PBGC proposes easing 'reportable event' rule

Reversing course on a controversial rule that would have upped the reporting burden for defined benefit plan sponsors, the Pension Benefit Guaranty Corp. on Wednesday proposed a new rule that will exempt as many as 90% of companies from having to disclose “reportable events” such as bankruptcies and mergers.

The increased availability of bankruptcy information and credit reporting, and an internal agency review that found little correlation between such reports and risk to pension plans, were key reasons for the change in course, along with a governmentwide push to ease regulatory burdens on business, said PBGC Director Joshua Gotbaum on a telephone news briefing. “Our goal is to encourage defined benefit plans, so we want to reduce the hassle for plan sponsors,” Mr. Gotbaum said.

“I think plan sponsors will appreciate the approach,” said Aliya Wong, executive director of retirement policy for the U.S. Chamber of Commerce. Ms. Wong said the original proposal, issued in 2009, as well as a similar one for plant shutdowns, “were going the wrong way. This is really an indication that (PBGC officials) have kind of come back. They are listening to plan sponsors.”

The new proposal, which PBGC officials hope to finalize before 2014, would exempt companies that are financially sound, defined as a small business or in situations like bankruptcies for which information is readily available elsewhere. Companies not meeting those tests could still be exempt if their defined benefit plans are either 120% funded on an ongoing basis, or 100% funded on a termination basis.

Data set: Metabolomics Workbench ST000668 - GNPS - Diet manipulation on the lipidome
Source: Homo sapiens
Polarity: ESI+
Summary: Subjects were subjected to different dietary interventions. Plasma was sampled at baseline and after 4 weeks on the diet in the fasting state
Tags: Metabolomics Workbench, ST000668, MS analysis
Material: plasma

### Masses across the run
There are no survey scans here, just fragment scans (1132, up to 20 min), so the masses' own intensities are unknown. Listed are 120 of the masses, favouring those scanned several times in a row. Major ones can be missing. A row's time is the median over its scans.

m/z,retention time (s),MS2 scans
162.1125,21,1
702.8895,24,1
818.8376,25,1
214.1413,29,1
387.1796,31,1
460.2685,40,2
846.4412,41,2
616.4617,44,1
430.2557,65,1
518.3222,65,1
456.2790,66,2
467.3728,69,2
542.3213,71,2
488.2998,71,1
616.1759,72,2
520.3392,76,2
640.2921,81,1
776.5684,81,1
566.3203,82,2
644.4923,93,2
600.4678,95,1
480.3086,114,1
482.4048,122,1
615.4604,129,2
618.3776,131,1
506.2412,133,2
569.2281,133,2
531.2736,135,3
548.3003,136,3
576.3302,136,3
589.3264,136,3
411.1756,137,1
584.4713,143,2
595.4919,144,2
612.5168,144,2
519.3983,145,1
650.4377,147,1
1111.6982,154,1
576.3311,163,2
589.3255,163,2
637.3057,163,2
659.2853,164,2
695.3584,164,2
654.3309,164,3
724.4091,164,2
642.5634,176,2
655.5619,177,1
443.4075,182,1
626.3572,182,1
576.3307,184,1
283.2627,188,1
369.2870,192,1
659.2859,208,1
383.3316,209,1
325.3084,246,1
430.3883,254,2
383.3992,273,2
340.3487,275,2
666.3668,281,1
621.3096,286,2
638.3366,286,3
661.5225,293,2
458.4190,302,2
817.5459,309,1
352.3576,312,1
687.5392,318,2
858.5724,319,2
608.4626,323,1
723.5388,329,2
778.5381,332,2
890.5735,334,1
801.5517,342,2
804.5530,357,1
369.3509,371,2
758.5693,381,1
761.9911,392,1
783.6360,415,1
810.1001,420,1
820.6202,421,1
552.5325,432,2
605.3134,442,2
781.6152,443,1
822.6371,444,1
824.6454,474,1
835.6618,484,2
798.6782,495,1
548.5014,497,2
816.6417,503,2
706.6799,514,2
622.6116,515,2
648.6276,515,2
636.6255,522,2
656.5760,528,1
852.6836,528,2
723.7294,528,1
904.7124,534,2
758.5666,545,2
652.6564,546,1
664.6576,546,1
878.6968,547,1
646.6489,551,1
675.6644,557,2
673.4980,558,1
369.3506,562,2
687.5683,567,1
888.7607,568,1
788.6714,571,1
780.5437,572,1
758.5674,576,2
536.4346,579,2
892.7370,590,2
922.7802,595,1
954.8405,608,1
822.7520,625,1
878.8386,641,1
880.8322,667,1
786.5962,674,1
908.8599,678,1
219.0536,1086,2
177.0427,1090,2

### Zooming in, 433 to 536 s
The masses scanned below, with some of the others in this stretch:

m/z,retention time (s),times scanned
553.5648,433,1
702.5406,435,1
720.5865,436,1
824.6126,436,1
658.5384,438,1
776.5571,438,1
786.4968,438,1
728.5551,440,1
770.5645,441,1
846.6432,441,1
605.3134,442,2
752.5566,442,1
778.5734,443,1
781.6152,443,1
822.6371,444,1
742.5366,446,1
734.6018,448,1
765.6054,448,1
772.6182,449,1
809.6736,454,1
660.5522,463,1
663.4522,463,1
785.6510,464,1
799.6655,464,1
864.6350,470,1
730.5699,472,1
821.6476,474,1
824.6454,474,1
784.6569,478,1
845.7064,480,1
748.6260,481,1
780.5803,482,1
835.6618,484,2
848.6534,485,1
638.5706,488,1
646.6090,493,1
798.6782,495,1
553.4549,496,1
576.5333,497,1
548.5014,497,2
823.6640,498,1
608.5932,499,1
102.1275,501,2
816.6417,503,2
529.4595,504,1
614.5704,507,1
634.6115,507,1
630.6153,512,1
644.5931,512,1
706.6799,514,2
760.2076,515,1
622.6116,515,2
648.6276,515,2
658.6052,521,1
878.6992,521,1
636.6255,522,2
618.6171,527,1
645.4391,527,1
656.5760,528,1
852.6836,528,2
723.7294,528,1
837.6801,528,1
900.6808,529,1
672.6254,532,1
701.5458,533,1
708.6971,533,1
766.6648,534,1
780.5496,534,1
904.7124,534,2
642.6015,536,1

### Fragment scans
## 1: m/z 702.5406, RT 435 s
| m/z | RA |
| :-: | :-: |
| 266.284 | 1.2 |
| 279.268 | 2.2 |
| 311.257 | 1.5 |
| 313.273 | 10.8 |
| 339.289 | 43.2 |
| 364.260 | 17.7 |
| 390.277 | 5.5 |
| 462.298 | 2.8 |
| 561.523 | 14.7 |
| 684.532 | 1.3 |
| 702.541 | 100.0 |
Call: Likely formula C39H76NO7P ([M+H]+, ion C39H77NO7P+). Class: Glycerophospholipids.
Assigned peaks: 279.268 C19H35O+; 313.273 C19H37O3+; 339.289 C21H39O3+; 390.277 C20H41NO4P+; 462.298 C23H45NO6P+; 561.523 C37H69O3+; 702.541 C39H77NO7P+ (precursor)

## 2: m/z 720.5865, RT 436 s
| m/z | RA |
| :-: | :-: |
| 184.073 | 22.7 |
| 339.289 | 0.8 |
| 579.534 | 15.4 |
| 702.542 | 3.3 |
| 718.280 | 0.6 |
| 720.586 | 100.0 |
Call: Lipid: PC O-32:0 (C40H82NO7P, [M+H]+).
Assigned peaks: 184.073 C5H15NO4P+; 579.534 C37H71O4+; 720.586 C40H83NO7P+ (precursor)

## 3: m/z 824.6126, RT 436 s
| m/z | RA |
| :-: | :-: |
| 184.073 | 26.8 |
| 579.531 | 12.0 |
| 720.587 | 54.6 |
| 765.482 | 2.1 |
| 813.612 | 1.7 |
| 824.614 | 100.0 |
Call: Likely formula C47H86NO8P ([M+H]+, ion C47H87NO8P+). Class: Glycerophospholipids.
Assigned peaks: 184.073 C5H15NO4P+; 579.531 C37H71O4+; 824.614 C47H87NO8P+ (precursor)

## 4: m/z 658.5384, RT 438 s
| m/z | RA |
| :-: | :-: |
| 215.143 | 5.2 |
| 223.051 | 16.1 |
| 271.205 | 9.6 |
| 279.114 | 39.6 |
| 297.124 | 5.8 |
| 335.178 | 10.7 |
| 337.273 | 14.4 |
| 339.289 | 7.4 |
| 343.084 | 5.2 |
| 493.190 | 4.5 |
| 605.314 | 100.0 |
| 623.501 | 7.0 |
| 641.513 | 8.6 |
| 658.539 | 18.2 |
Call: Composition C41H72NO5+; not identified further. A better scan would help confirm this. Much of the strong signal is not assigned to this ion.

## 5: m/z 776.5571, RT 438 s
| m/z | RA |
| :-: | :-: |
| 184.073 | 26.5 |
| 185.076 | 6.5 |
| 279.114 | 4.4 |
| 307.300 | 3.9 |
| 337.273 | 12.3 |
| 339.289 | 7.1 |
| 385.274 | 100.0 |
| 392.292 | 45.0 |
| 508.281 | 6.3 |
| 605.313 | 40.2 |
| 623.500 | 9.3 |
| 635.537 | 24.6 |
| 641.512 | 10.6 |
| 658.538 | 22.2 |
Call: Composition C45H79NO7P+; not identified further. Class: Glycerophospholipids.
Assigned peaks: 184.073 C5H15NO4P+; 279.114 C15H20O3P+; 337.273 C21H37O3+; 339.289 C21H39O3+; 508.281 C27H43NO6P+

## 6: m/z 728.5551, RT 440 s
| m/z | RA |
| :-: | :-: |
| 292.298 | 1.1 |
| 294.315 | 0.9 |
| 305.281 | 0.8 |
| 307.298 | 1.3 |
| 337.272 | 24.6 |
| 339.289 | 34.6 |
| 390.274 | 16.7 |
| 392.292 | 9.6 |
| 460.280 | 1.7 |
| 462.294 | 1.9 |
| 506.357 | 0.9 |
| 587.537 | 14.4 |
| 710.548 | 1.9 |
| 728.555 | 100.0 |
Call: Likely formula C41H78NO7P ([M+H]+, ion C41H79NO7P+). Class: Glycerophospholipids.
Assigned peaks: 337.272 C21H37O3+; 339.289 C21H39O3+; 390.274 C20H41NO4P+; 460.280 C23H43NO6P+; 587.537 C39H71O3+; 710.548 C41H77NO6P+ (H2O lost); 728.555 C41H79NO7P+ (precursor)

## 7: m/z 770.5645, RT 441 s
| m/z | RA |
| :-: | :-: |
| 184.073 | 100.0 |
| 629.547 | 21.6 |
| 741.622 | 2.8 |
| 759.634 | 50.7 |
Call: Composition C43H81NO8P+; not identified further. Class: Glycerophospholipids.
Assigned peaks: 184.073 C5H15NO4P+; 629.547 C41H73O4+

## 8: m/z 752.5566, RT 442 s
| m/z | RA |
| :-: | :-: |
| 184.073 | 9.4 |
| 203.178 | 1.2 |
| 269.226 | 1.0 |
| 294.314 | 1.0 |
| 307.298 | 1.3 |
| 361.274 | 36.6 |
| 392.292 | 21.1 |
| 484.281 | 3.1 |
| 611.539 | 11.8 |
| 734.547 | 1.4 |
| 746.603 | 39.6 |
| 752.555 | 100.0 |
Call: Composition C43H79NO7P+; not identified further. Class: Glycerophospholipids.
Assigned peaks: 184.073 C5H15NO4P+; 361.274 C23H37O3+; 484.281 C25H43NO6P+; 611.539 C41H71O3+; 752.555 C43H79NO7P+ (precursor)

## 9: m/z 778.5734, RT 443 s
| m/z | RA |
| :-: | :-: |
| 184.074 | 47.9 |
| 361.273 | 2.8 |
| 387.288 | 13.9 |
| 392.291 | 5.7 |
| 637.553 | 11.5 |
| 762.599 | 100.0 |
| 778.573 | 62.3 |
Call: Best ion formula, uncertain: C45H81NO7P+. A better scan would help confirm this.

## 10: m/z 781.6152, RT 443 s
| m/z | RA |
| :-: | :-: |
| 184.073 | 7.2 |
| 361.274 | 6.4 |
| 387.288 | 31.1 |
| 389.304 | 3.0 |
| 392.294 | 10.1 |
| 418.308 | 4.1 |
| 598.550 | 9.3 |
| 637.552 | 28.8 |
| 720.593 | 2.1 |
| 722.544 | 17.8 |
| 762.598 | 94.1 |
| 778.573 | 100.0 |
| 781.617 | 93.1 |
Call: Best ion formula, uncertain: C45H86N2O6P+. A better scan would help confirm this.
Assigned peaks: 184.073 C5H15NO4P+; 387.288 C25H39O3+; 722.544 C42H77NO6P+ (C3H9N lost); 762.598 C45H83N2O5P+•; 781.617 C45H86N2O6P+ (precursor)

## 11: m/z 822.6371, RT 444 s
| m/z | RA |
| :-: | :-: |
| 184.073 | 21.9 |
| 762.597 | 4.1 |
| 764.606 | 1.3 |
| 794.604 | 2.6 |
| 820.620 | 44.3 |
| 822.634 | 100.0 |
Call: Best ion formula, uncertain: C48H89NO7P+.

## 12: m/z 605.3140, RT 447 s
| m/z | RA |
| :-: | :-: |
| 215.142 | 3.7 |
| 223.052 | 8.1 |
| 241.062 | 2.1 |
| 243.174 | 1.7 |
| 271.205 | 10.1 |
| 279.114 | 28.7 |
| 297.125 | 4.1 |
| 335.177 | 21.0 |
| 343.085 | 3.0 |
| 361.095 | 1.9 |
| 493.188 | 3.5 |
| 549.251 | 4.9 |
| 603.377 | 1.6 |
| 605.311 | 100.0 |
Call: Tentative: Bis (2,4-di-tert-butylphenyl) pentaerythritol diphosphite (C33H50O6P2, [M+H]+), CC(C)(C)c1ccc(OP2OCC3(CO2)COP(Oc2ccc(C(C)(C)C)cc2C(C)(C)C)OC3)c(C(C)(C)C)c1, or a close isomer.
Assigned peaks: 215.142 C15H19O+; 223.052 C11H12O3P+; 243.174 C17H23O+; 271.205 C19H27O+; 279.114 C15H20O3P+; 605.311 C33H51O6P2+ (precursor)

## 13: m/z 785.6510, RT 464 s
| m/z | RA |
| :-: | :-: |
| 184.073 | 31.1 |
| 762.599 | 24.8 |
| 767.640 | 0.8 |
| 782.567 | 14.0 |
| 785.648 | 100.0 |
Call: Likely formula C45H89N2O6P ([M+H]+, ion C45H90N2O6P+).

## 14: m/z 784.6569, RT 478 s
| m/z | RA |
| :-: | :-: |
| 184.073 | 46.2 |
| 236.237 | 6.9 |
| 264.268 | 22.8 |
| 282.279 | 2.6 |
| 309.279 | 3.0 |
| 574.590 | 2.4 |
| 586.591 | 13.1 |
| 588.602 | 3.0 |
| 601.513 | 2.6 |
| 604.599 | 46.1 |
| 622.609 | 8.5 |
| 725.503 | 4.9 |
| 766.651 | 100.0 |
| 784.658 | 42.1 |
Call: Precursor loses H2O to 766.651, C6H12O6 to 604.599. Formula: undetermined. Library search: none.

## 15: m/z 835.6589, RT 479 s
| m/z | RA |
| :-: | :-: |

Mr. Gotbaum said that when agency officials scrutinized 2011 reports from plan sponsors, they found as much as 90% of the reporting to be unnecessary and little correlation between plan funding levels and plan failures. “What we found was critical, was whether the plan sponsor was likely to default on its other obligations,” he said.

Mr. Gotbaum said criticism from plan sponsors about the more-onerous reporting rule in 2009 was legitimate. “It's not very often that a federal agency admits they made a mistake,” he said. The PBGC will also hold a public hearing on June 18 to gather more input on the proposal.